September 10 – 54 Alexandra

Asteroid 54 Alexandra was the first to be named after a man (sort of – they changed it from Alexander but it’s pretty close). This C-type asteroid was discovered on September 10th 1858 by Hermann Goldschmidt.  Occultation observations have given a roughly oval shape of about 160 km long and 135 km wide, and light curve data predicts a rotation period of just over 18 hours. Alexandra used to be the head of a family of similar bodies, but the name is no longer used.

Alexander von Humboldt

Alexander von Humboldt

Friedrich Wilhelm Heinrich Alexander von Humboldt was a Prussian explorer of great reknown. He spent a good deal of his time studying the geography, flora and fauna of Latin America (and was among the first to suggest it might have been part of the same landmass as Africa).  he also has an impressive collection of plants, animals, geographical features, roads, parks, towns and counties named after him.  And I bet you thought he was just a penguin.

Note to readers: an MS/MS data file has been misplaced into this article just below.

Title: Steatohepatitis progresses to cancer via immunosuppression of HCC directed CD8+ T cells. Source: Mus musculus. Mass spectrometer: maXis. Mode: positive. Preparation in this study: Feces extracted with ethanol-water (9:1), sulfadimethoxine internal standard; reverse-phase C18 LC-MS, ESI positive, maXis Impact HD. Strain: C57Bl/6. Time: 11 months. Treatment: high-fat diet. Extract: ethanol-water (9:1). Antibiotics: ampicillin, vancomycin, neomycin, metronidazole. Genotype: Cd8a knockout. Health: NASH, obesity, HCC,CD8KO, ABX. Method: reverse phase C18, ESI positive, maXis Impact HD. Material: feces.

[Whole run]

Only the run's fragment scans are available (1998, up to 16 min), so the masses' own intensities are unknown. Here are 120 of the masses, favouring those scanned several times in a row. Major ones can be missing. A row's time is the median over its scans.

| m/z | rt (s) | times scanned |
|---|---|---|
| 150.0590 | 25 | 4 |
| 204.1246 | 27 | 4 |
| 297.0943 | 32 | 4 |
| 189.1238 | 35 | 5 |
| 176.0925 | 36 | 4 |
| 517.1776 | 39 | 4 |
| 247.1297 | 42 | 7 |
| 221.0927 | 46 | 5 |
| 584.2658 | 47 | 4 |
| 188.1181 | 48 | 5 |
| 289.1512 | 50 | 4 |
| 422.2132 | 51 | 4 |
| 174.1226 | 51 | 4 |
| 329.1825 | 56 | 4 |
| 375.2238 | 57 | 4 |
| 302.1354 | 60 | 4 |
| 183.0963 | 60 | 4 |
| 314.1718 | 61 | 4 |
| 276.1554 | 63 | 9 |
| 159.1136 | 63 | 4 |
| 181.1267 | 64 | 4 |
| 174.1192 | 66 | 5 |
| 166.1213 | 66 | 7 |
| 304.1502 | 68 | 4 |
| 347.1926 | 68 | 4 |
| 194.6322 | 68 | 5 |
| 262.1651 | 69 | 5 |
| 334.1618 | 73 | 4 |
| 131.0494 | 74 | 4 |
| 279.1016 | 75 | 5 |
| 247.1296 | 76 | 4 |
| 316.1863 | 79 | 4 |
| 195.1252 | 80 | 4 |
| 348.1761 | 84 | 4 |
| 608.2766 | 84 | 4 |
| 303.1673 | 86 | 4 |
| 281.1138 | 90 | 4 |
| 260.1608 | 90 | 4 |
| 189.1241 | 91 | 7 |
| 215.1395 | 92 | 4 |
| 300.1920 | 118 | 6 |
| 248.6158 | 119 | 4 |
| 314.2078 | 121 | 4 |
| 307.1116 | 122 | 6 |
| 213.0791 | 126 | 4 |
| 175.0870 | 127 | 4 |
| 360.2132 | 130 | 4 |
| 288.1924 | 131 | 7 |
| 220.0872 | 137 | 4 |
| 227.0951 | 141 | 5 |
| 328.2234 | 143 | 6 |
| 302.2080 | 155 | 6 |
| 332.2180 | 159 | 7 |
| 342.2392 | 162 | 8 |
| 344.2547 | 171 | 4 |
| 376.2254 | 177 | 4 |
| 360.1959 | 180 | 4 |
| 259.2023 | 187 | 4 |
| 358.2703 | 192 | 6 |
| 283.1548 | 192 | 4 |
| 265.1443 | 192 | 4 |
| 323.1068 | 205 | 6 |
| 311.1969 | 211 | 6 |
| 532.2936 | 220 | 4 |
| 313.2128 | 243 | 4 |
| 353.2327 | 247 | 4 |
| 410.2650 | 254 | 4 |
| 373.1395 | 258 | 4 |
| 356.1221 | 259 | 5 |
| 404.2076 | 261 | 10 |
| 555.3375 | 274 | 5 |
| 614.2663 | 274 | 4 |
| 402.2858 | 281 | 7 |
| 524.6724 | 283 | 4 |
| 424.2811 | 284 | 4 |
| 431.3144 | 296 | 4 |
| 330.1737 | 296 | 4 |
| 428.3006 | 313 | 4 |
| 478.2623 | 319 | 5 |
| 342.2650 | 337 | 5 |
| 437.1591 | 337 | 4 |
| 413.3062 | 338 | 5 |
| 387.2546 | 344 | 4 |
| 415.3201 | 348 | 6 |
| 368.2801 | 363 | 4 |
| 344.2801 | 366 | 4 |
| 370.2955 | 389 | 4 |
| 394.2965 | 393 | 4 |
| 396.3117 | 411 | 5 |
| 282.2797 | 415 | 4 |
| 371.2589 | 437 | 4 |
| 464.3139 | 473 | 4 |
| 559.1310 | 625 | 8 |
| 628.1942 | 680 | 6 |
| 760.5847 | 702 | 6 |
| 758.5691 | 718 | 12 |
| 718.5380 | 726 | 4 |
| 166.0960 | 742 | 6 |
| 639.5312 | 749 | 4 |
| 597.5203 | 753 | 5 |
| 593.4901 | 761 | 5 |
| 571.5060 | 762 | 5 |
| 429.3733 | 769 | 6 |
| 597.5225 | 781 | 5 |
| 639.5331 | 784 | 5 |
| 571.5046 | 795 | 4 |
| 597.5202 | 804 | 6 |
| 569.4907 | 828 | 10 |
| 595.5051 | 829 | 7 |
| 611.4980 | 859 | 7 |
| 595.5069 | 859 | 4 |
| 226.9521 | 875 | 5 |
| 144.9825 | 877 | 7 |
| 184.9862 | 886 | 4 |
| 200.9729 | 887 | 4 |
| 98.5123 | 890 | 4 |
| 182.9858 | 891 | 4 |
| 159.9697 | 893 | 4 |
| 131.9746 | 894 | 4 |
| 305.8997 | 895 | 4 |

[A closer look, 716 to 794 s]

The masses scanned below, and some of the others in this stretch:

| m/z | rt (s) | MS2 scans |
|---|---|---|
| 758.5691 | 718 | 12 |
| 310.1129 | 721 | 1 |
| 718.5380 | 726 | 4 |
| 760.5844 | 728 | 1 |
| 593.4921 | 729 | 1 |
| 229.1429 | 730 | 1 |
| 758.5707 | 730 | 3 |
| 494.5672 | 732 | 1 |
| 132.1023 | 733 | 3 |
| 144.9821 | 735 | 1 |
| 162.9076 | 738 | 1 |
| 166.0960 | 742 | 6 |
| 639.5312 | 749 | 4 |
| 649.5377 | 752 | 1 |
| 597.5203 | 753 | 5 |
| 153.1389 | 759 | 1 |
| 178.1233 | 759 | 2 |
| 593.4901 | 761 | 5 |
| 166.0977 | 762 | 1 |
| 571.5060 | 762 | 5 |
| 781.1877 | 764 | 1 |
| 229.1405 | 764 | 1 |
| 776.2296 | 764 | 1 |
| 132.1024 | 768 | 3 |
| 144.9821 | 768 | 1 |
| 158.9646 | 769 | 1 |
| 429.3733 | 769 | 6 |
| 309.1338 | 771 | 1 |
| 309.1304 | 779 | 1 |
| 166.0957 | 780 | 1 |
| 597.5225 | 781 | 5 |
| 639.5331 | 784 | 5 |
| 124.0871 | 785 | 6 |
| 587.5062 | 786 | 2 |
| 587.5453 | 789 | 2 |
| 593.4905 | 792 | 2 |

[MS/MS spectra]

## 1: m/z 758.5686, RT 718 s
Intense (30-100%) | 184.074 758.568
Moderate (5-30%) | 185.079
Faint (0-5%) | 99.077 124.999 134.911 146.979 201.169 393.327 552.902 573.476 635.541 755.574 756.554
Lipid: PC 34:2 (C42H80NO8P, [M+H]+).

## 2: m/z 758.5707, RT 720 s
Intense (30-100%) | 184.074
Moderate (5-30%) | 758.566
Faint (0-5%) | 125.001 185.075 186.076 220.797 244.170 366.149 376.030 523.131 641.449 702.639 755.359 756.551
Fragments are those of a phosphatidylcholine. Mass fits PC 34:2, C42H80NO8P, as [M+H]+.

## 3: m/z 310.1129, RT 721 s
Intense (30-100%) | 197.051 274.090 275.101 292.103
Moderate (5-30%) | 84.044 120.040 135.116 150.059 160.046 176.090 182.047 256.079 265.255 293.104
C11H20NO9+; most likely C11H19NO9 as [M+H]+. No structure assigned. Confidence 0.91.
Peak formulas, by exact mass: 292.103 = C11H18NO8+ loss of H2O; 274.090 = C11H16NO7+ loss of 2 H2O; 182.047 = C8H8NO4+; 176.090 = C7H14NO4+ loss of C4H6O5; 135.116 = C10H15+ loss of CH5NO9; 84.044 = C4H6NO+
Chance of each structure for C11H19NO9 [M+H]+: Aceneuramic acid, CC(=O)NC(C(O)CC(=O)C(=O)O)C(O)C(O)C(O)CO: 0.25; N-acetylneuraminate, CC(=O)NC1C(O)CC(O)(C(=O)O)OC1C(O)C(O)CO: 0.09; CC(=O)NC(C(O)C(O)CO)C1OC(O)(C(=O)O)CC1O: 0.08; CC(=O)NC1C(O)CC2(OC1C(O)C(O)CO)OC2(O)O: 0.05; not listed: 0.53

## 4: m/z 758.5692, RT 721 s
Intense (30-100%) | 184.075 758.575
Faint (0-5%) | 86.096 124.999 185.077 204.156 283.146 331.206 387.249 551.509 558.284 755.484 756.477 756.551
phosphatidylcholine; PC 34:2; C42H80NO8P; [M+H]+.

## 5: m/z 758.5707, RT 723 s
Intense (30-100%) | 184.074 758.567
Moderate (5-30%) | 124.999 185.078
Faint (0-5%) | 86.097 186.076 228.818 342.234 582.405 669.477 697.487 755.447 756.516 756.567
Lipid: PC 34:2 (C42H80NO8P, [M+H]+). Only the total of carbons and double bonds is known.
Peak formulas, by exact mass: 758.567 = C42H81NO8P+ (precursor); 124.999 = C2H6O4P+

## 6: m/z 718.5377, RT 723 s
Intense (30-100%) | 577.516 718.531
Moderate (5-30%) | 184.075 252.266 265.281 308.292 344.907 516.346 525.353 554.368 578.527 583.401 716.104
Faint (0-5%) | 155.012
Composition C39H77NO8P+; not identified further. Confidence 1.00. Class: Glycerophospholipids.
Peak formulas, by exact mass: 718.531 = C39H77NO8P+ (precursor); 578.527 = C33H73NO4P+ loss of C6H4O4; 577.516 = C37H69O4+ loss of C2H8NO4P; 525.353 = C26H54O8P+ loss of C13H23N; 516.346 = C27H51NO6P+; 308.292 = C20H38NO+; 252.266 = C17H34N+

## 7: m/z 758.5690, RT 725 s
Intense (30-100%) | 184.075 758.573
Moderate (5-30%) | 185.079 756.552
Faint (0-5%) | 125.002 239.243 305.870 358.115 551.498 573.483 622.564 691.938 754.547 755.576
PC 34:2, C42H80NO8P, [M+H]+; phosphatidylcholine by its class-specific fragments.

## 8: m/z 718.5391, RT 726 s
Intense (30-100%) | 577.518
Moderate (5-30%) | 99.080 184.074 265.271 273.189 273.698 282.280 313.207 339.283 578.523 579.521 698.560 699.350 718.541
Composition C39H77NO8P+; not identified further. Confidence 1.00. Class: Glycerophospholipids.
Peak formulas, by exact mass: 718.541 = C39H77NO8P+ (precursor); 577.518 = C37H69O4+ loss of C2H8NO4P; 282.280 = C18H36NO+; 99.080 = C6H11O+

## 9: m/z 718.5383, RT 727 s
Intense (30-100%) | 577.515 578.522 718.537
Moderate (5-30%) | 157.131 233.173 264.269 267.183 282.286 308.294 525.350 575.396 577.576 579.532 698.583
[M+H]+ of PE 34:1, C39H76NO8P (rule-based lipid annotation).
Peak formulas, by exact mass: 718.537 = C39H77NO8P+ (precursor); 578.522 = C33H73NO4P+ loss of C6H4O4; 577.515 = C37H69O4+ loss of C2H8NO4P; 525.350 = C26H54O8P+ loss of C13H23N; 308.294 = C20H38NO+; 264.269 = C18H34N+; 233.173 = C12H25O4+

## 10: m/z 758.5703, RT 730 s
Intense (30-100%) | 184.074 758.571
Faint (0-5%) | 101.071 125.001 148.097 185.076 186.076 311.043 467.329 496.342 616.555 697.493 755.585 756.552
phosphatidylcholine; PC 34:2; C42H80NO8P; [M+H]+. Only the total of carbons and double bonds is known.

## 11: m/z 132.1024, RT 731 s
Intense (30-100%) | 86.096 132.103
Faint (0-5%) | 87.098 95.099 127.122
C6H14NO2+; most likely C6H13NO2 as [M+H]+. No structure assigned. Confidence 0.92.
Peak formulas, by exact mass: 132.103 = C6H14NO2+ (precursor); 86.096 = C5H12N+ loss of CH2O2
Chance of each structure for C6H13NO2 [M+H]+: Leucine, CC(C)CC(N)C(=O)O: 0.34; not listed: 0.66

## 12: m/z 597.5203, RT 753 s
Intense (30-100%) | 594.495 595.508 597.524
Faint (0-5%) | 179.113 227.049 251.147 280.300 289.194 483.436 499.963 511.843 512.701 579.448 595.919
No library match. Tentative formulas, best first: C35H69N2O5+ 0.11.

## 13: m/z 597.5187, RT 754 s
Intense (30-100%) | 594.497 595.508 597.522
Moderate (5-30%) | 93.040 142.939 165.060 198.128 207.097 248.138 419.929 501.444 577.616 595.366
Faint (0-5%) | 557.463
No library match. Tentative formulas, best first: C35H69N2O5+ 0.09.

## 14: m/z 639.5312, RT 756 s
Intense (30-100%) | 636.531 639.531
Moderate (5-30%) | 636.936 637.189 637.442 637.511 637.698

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Asteroid 55 Pandora was discovered today in 1858 by American astronomer and priest George Mary Searle.  Pandora is a large, bright E-type asteroid.  The E-types are a group of enstatite- bearing asteroids, usually quite small, (Pandora is one of the exceptions) all thought to originate from a much larger body, now broken up.  Searle only discovered one asteroid, but with six galaxies under his belt I suppose he was happy enough.

Pandora (East façade of the Cour Carrée in the Louvre palace, Paris.) Image: © Marie-Lan Nguyen / Wikimedia Commons

Pandora (East façade of the Cour Carrée in the Louvre palace, Paris.) Image: © Marie-Lan Nguyen / Wikimedia Commons

Pandora (above) was supposedly, according to Greek mythology, the first human woman, created on the orders of Zeus.  We all think we know about Pandora, of course, and we are all wrong.  A mis-translation of the Greek word pithos (“jar”) into pixos (“box”) has made ignoramuses (not ignorami) of us all.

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. . . asteroid 231 Vindobona was discovered in 1882.  It’s a dark main-belter, discovered by our most regular contributor to the list, Johann Palissa, and given the Gaulish name for Vienna (literally “white bottom”).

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